A new exhibition based on the Batchelder tile collection of architectural historian Robert Winter opens at the Pasadena Museum of History this fall. Winter, a professor emeritus at Occidental College and the author of Batchelder: Tilemaker and other books on the Arts & Crafts movement, has lived for many years in the 1910 Pasadena home where Ernest Batchelder began his first tile factory.
Winter recently donated more than 200 Batchelder tiles and accompanying archival materials to the museum. Most of the tiles were made between 1910 and the early 1930s. The collection includes tiles in the Arts & Crafts style (from landscape reliefs to figural corbels) as well as colorfully glazed tiles of later years in the Mayan, Spanish Revival, and Art Deco styles. There are also half a dozen objects from Batchelder’s rare later line, Kinneloa Ceramics.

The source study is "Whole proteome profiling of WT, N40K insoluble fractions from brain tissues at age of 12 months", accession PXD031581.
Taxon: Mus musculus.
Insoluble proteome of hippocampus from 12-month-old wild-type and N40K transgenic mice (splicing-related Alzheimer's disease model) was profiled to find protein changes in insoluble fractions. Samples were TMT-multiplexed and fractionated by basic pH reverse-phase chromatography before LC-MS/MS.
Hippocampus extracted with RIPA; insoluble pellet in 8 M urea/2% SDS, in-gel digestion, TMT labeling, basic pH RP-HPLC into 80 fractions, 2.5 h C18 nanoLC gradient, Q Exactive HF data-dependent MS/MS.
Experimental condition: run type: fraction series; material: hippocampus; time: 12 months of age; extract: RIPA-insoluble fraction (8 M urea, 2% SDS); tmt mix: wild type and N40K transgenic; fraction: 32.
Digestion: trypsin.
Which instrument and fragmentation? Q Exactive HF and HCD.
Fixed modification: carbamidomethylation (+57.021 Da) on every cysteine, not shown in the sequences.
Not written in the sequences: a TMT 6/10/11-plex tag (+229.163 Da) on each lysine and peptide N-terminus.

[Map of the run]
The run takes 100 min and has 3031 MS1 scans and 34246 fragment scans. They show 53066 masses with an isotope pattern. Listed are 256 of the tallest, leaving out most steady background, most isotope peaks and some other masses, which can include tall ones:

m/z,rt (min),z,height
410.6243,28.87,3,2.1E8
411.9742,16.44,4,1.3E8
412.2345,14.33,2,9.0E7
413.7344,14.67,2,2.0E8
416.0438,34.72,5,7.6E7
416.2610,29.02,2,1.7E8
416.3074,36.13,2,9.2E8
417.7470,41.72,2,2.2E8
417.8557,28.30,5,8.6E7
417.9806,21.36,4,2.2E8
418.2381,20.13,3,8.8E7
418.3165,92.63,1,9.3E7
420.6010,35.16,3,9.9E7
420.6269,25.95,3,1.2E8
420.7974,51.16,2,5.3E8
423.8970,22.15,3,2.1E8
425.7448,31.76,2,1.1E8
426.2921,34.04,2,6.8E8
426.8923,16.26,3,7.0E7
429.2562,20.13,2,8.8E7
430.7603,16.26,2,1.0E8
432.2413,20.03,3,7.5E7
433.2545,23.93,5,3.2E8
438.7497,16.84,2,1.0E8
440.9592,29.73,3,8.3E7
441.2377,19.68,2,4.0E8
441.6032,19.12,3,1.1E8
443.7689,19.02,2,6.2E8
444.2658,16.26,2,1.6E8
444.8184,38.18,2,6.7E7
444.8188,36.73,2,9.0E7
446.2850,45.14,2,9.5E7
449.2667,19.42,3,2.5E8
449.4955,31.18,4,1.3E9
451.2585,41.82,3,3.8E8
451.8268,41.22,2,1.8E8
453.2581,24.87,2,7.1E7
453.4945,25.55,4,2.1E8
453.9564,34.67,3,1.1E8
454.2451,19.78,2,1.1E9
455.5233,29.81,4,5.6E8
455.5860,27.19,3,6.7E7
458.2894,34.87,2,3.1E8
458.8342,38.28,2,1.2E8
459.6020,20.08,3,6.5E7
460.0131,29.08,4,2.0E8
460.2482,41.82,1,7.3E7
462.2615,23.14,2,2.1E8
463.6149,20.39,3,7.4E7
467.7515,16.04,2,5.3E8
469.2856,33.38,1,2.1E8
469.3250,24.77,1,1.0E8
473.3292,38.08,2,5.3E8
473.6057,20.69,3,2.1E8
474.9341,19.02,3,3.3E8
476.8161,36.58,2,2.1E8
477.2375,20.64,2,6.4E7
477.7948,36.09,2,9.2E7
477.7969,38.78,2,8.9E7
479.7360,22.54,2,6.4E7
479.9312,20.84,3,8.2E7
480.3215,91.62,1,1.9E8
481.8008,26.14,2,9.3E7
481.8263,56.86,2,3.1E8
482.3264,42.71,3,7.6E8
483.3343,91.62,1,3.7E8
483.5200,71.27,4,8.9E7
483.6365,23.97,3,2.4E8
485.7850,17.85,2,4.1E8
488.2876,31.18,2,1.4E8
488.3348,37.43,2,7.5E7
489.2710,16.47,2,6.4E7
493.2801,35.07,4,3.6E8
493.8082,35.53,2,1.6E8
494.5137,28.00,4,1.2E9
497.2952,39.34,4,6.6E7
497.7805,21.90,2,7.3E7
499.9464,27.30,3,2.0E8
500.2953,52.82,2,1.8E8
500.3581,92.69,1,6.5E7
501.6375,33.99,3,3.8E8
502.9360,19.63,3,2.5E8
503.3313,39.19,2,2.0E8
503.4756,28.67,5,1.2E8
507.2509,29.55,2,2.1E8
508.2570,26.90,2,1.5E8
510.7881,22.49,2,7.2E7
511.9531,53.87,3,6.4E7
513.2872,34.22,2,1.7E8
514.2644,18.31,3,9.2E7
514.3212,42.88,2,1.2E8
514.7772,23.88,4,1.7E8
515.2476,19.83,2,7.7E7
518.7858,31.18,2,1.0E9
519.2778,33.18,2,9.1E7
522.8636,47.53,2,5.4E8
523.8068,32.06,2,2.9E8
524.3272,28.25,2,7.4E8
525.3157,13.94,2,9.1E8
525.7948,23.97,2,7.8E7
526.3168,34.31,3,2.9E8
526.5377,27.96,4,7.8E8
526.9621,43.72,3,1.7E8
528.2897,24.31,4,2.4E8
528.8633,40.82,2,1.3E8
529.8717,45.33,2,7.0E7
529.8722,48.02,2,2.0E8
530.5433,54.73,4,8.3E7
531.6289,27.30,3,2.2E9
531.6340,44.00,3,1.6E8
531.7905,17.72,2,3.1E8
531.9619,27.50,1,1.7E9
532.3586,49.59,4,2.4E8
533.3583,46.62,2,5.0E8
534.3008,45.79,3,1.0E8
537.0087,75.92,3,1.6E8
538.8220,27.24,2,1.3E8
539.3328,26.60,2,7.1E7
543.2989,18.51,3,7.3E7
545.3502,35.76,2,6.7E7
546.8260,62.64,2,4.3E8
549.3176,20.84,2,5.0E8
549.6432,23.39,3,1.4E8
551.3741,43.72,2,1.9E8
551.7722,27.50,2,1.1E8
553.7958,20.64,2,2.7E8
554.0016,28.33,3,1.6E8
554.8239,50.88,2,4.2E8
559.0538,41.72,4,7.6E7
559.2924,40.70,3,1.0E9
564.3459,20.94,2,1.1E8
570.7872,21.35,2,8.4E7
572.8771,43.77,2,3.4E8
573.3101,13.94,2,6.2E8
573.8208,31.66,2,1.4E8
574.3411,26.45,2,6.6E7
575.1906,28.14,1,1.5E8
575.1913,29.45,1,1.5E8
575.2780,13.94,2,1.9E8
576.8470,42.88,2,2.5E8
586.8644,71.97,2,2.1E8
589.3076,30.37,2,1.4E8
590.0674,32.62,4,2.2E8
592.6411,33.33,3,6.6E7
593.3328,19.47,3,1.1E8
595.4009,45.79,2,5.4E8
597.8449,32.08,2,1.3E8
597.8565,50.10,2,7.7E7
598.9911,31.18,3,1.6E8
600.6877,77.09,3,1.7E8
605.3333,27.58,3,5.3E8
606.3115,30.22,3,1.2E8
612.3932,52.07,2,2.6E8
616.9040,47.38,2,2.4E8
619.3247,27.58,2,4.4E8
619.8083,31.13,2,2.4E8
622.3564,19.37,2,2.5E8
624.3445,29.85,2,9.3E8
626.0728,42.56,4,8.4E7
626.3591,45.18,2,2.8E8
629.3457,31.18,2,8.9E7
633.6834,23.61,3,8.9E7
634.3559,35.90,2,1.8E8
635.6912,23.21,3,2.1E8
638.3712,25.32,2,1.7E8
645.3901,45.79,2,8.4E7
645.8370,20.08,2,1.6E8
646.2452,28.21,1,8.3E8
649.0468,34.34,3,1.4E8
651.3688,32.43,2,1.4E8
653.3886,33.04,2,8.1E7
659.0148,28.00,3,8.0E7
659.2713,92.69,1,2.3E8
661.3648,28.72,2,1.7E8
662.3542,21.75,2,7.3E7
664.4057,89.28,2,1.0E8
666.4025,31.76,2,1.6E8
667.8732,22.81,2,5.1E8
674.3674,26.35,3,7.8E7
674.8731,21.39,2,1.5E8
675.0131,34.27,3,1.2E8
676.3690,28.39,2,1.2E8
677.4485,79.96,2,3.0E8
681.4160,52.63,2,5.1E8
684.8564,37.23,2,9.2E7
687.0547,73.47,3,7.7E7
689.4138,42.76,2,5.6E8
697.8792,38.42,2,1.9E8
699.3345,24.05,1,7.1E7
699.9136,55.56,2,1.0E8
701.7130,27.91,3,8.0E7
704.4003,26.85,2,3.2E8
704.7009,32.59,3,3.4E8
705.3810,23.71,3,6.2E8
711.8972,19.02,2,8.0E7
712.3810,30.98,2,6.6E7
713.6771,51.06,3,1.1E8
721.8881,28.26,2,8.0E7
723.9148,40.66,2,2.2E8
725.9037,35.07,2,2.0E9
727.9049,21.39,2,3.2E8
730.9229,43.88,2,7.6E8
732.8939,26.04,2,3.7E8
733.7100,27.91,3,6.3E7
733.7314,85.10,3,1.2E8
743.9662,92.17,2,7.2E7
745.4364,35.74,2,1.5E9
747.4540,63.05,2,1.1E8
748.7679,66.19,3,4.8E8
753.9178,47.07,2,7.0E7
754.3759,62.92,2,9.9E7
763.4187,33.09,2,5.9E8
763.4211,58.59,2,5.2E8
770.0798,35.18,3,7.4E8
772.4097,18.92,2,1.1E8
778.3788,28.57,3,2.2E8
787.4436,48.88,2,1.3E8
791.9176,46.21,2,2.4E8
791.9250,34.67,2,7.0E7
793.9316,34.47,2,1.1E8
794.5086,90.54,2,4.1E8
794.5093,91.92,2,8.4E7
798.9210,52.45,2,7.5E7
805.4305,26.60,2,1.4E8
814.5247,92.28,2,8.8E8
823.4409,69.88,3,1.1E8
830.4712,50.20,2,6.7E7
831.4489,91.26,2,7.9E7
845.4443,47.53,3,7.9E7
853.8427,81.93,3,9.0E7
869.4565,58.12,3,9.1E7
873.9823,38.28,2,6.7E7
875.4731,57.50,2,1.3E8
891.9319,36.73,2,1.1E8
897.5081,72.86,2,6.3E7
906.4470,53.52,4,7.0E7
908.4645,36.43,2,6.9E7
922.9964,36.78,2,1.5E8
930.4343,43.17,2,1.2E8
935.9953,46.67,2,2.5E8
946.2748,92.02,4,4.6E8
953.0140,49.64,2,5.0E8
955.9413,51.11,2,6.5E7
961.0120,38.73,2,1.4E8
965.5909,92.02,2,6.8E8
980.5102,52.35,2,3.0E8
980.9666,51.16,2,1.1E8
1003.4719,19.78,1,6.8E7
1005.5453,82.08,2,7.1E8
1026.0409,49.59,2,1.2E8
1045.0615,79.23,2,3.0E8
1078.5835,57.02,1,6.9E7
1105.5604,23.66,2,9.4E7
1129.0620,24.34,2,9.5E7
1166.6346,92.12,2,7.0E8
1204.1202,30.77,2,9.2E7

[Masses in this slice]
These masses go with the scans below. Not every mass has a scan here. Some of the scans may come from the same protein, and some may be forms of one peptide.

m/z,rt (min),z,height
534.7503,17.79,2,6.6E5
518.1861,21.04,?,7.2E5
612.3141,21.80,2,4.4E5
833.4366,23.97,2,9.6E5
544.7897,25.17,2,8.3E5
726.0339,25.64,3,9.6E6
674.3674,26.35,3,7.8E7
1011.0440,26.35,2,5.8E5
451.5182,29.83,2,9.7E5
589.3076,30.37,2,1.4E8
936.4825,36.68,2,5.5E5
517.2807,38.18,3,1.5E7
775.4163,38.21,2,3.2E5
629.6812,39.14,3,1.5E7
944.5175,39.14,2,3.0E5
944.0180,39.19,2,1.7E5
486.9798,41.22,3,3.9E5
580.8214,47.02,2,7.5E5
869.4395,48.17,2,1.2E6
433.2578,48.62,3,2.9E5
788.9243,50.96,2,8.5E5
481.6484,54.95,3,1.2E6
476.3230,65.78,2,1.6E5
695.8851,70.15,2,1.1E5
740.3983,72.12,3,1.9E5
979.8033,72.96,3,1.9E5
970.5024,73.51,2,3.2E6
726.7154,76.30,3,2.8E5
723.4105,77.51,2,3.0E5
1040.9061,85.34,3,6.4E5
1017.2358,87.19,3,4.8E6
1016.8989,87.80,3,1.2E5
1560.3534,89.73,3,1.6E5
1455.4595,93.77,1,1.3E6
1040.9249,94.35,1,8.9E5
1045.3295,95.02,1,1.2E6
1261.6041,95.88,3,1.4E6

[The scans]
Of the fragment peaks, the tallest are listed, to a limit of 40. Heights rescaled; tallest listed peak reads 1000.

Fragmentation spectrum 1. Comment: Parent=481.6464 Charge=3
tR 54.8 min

Batchelder tiles are now among the most treasured of Arts & Crafts collectibles. Dr. Winter notes that while Batchelder tiles were not inexpensive, people of more modest means were able to afford them. “Hundreds of homes in Southern California and, indeed, the rest of the United States and even Canada are endowed with beautiful Batchelder fireplaces and fountains,” he said in a release.
In conjunction with the exhibition, ceramic artist Cha-Rie Tang, the museum’s artist-in-residence for 2016–2017, will produce tiles for the Commemorative Tile Campaign, a donor recognition program. Cha-Rie owns one of the largest collections of Batchelder molds in the country. The exhibition opens Sept. 17 and runs through Feb. 12, 2017. (626) 577-1660, pasadenahistory.org
ABOVE eistorian oobert tinter in one of his original Batchelder tiles. a “romotion for the tile first produced in 1912.